cut {base} | R Documentation |

`cut`

divides the range of `x`

into intervals
and codes the values in `x`

according to which
interval they fall.
The leftmost interval corresponds to level one,
the next leftmost to level two and so on.

cut(x, ...) ## Default S3 method: cut(x, breaks, labels = NULL, include.lowest = FALSE, right = TRUE, dig.lab = 3, ordered_result = FALSE, ...)

`x` |
a numeric vector which is to be converted to a factor by cutting. |

`breaks` |
either a numeric vector of cut points or number
giving the number of intervals which `x` is to be cut into. |

`labels` |
labels for the levels of the resulting category. By default,
labels are constructed using `"(a,b]"` interval notation. If
`labels = FALSE` , simple integer codes are returned instead of
a factor. |

`include.lowest` |
logical, indicating if an ‘x[i]’ equal to
the lowest (or highest, for `right = FALSE` ) ‘breaks’
value should be included. |

`right` |
logical, indicating if the intervals should be closed on the right (and open on the left) or vice versa. |

`dig.lab` |
integer which is used when labels are not given. It determines the number of digits used in formatting the break numbers. |

`ordered_result` |
logical: should the result be an ordered factor? |

`...` |
further arguments passed to or from other methods. |

If a `labels`

parameter is specified, its values are used
to name the factor levels. If none is specified, the factor
level labels are constructed as `"(b1, b2]"`

, `"(b2, b3]"`

etc. for `right = TRUE`

and as `"[b1, b2)"`

, ... if
`right = FALSE`

.
In this case, `dig.lab`

indicates the minimum number of digits
should be used in formatting the numbers `b1`

, `b2`

, ....
A larger value (up to 12) will be used if needed to distinguish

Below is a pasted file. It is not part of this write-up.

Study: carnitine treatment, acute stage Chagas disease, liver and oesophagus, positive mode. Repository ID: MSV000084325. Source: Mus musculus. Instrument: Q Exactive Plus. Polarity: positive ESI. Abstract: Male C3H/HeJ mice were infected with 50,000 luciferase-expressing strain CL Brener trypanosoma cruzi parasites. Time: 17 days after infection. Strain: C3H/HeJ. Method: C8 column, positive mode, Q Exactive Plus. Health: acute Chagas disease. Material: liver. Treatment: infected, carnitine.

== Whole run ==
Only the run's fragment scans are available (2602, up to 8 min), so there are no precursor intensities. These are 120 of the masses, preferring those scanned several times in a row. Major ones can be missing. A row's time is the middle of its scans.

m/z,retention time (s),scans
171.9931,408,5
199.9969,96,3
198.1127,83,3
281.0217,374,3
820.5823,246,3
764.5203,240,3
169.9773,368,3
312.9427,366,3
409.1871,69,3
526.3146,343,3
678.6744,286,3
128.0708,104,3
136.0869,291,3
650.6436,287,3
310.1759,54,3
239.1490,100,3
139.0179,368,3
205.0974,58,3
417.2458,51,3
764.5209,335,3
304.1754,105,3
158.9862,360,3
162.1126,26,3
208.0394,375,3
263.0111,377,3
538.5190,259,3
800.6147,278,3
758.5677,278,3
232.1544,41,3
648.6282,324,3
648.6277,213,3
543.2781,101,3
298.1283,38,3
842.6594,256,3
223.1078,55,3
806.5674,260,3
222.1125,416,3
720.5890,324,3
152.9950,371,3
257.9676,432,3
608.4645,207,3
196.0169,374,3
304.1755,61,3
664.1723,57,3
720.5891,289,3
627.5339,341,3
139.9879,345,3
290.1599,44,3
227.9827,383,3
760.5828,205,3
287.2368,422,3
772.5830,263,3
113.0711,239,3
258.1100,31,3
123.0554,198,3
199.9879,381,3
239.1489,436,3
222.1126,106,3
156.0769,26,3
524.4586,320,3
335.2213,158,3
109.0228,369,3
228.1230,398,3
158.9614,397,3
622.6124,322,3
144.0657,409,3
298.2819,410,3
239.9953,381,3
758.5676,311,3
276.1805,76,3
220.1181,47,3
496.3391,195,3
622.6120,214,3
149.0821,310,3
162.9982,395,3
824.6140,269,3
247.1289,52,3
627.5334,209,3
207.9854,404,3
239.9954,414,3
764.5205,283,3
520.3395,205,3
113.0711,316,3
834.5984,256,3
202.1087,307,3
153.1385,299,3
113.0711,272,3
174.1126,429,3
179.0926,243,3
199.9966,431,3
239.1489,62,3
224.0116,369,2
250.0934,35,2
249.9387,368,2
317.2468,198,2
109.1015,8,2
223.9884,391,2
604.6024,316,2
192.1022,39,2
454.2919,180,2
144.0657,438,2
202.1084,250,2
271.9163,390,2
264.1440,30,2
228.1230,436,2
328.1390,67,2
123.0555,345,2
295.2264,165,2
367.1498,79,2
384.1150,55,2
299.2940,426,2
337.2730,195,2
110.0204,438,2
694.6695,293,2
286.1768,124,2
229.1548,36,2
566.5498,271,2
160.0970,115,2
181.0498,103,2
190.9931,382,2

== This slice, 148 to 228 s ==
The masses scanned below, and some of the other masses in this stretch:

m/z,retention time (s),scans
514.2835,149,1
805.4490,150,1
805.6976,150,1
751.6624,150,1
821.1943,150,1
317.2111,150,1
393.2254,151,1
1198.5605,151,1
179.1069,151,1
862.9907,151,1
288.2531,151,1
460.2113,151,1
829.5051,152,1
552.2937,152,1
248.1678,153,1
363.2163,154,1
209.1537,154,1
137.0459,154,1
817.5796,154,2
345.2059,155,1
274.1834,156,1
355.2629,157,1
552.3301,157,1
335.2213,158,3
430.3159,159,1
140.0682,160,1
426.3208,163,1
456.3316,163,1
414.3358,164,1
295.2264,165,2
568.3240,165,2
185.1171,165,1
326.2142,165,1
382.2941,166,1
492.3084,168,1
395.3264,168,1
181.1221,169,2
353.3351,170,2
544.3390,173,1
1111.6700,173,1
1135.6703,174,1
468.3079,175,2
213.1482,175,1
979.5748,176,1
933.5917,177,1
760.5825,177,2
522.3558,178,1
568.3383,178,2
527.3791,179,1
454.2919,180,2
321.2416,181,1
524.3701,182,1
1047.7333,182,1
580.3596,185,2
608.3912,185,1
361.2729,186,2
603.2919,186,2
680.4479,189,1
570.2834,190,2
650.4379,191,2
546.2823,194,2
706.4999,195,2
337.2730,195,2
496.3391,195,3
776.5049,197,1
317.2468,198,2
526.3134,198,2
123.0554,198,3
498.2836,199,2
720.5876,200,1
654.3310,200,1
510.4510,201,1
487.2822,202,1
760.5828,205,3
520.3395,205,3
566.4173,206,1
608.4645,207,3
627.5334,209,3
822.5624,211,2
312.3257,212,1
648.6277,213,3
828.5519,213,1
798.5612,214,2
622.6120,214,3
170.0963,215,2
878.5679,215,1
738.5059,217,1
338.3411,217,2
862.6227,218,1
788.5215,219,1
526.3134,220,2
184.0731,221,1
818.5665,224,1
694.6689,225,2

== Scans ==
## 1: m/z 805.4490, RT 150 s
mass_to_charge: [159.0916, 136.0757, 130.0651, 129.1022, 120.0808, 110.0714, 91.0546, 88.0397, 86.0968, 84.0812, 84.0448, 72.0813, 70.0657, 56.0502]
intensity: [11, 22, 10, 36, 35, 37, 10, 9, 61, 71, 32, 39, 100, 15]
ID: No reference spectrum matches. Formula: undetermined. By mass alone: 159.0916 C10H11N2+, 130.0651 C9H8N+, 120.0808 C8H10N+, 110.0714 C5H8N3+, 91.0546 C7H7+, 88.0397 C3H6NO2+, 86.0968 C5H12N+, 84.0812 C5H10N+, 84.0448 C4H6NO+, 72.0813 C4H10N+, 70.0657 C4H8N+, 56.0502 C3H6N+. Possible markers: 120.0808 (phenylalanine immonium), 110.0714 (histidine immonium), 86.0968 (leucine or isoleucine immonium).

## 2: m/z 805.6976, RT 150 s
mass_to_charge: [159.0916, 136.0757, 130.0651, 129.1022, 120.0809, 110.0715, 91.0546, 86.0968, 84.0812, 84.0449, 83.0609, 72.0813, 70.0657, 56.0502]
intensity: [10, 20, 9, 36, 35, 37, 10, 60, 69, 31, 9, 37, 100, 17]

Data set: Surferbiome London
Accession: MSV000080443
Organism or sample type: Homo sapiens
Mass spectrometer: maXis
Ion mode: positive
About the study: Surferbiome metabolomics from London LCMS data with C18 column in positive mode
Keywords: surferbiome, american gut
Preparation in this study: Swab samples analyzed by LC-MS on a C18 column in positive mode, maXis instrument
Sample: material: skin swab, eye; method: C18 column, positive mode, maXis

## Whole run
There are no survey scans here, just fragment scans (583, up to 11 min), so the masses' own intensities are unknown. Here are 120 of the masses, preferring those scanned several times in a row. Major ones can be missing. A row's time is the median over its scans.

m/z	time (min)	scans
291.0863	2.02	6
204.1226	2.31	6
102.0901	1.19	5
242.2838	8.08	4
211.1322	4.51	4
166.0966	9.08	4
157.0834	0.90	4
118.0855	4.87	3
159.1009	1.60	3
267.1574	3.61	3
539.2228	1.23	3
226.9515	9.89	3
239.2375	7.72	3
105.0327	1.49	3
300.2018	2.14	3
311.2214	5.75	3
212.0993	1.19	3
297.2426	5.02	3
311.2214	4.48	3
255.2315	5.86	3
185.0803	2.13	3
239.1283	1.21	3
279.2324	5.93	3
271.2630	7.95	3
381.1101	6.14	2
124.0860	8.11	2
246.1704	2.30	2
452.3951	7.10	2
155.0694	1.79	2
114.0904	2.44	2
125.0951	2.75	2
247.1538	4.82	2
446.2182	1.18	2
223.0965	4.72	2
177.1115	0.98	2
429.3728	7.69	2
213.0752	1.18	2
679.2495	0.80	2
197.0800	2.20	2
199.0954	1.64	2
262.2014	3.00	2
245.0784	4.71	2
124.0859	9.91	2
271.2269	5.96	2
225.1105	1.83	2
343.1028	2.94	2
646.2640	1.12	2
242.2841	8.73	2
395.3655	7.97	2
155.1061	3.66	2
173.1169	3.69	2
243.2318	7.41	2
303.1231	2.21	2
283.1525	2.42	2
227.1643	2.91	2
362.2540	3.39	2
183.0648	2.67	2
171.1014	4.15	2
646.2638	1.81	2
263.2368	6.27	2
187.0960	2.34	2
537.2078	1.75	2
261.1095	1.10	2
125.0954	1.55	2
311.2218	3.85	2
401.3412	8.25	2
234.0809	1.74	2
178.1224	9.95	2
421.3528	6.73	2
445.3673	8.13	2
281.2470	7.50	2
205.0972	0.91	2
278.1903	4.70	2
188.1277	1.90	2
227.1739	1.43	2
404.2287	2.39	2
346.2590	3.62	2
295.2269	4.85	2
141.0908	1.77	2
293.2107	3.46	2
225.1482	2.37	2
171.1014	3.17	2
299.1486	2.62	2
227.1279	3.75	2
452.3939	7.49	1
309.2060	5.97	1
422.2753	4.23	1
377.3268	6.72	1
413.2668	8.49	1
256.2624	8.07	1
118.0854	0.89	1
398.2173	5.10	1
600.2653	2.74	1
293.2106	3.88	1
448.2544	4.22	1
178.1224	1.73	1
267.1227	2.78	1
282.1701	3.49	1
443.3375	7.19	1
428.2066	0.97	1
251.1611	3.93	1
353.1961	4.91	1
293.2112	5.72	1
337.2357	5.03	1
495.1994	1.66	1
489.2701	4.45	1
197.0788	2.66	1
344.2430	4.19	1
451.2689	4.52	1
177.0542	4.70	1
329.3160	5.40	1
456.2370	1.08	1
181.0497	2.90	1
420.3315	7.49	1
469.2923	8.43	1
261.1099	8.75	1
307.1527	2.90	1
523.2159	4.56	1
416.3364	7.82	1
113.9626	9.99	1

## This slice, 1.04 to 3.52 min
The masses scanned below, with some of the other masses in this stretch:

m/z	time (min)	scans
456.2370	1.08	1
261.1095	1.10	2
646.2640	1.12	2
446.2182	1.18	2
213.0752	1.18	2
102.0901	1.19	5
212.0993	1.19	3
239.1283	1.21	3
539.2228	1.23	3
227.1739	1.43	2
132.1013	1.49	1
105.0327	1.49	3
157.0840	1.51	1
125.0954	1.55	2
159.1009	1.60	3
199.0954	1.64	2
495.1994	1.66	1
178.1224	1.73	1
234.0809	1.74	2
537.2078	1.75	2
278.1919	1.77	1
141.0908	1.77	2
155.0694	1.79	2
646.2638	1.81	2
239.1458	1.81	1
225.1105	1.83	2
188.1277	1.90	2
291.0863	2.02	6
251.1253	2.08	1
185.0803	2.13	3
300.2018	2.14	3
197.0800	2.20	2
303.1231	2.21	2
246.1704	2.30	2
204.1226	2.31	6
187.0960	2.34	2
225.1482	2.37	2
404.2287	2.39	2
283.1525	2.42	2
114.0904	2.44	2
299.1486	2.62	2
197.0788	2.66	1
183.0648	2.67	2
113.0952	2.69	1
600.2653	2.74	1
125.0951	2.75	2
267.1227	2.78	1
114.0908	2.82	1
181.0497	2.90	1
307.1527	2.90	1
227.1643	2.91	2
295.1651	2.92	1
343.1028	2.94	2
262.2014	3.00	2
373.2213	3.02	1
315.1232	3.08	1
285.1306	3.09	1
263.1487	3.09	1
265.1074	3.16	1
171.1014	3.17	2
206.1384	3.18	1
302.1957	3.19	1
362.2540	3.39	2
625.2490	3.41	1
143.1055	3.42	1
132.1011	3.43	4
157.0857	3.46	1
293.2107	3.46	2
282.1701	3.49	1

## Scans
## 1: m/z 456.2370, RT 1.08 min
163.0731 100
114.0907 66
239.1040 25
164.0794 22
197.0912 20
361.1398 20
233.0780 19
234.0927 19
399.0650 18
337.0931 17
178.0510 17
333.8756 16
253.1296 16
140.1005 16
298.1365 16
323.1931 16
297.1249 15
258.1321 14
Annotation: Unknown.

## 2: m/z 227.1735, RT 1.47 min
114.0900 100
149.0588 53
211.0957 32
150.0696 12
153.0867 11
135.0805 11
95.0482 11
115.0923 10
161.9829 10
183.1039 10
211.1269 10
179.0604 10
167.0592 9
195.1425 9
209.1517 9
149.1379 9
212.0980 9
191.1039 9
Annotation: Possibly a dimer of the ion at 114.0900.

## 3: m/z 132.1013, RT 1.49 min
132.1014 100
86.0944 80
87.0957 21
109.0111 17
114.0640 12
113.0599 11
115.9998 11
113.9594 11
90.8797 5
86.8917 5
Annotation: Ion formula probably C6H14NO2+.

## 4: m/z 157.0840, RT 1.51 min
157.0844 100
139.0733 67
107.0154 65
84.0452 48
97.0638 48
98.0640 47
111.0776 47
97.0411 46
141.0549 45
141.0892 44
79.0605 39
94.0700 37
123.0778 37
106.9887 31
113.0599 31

between any pair of endpoints: if this fails labels such as
`"Range3"`

will be used.

A `factor`

is returned, unless `labels = FALSE`

which
results in the mere integer level codes.

Instead of `table(cut(x, br))`

, `hist(x, br, plot = FALSE)`

is
more efficient and less memory hungry. Instead of ```
cut(*,
labels = FALSE)
```

, `findInterval()`

is more efficient.

Becker, R. A., Chambers, J. M. and Wilks, A. R. (1988)
*The New S Language*.
Wadsworth & Brooks/Cole.

`split`

for splitting a variable according to a group factor;
`factor`

, `tabulate`

, `table`

,
`findInterval()`

.

Z <- rnorm(10000) table(cut(Z, br = -6:6)) sum(table(cut(Z, br = -6:6, labels=FALSE))) sum( hist (Z, br = -6:6, plot=FALSE)$counts) cut(rep(1,5),4)#-- dummy tx0 <- c(9, 4, 6, 5, 3, 10, 5, 3, 5) x <- rep(0:8, tx0) stopifnot(table(x) == tx0) table( cut(x, b = 8)) table( cut(x, br = 3*(-2:5))) table( cut(x, br = 3*(-2:5), right = FALSE)) ##--- some values OUTSIDE the breaks : table(cx <- cut(x, br = 2*(0:4))) table(cxl <- cut(x, br = 2*(0:4), right = FALSE)) which(is.na(cx)); x[is.na(cx)] #-- the first 9 values 0 which(is.na(cxl)); x[is.na(cxl)] #-- the last 5 values 8 ## Label construction: y <- rnorm(100) table(cut(y, breaks = pi/3*(-3:3))) table(cut(y, breaks = pi/3*(-3:3), dig.lab=4)) table(cut(y, breaks = 1*(-3:3), dig.lab=4)) # extra digits don't "harm" here table(cut(y, breaks = 1*(-3:3), right = FALSE)) #- the same, since no exact INT! ## sometimes the default dig.lab is not enough to be avoid confusion: aaa <- c(1,2,3,4,5,2,3,4,5,6,7) cut(aaa, 3) cut(aaa, 3, dig.lab=4, ordered = TRUE)

[Package *base* version 2.5.0 Index]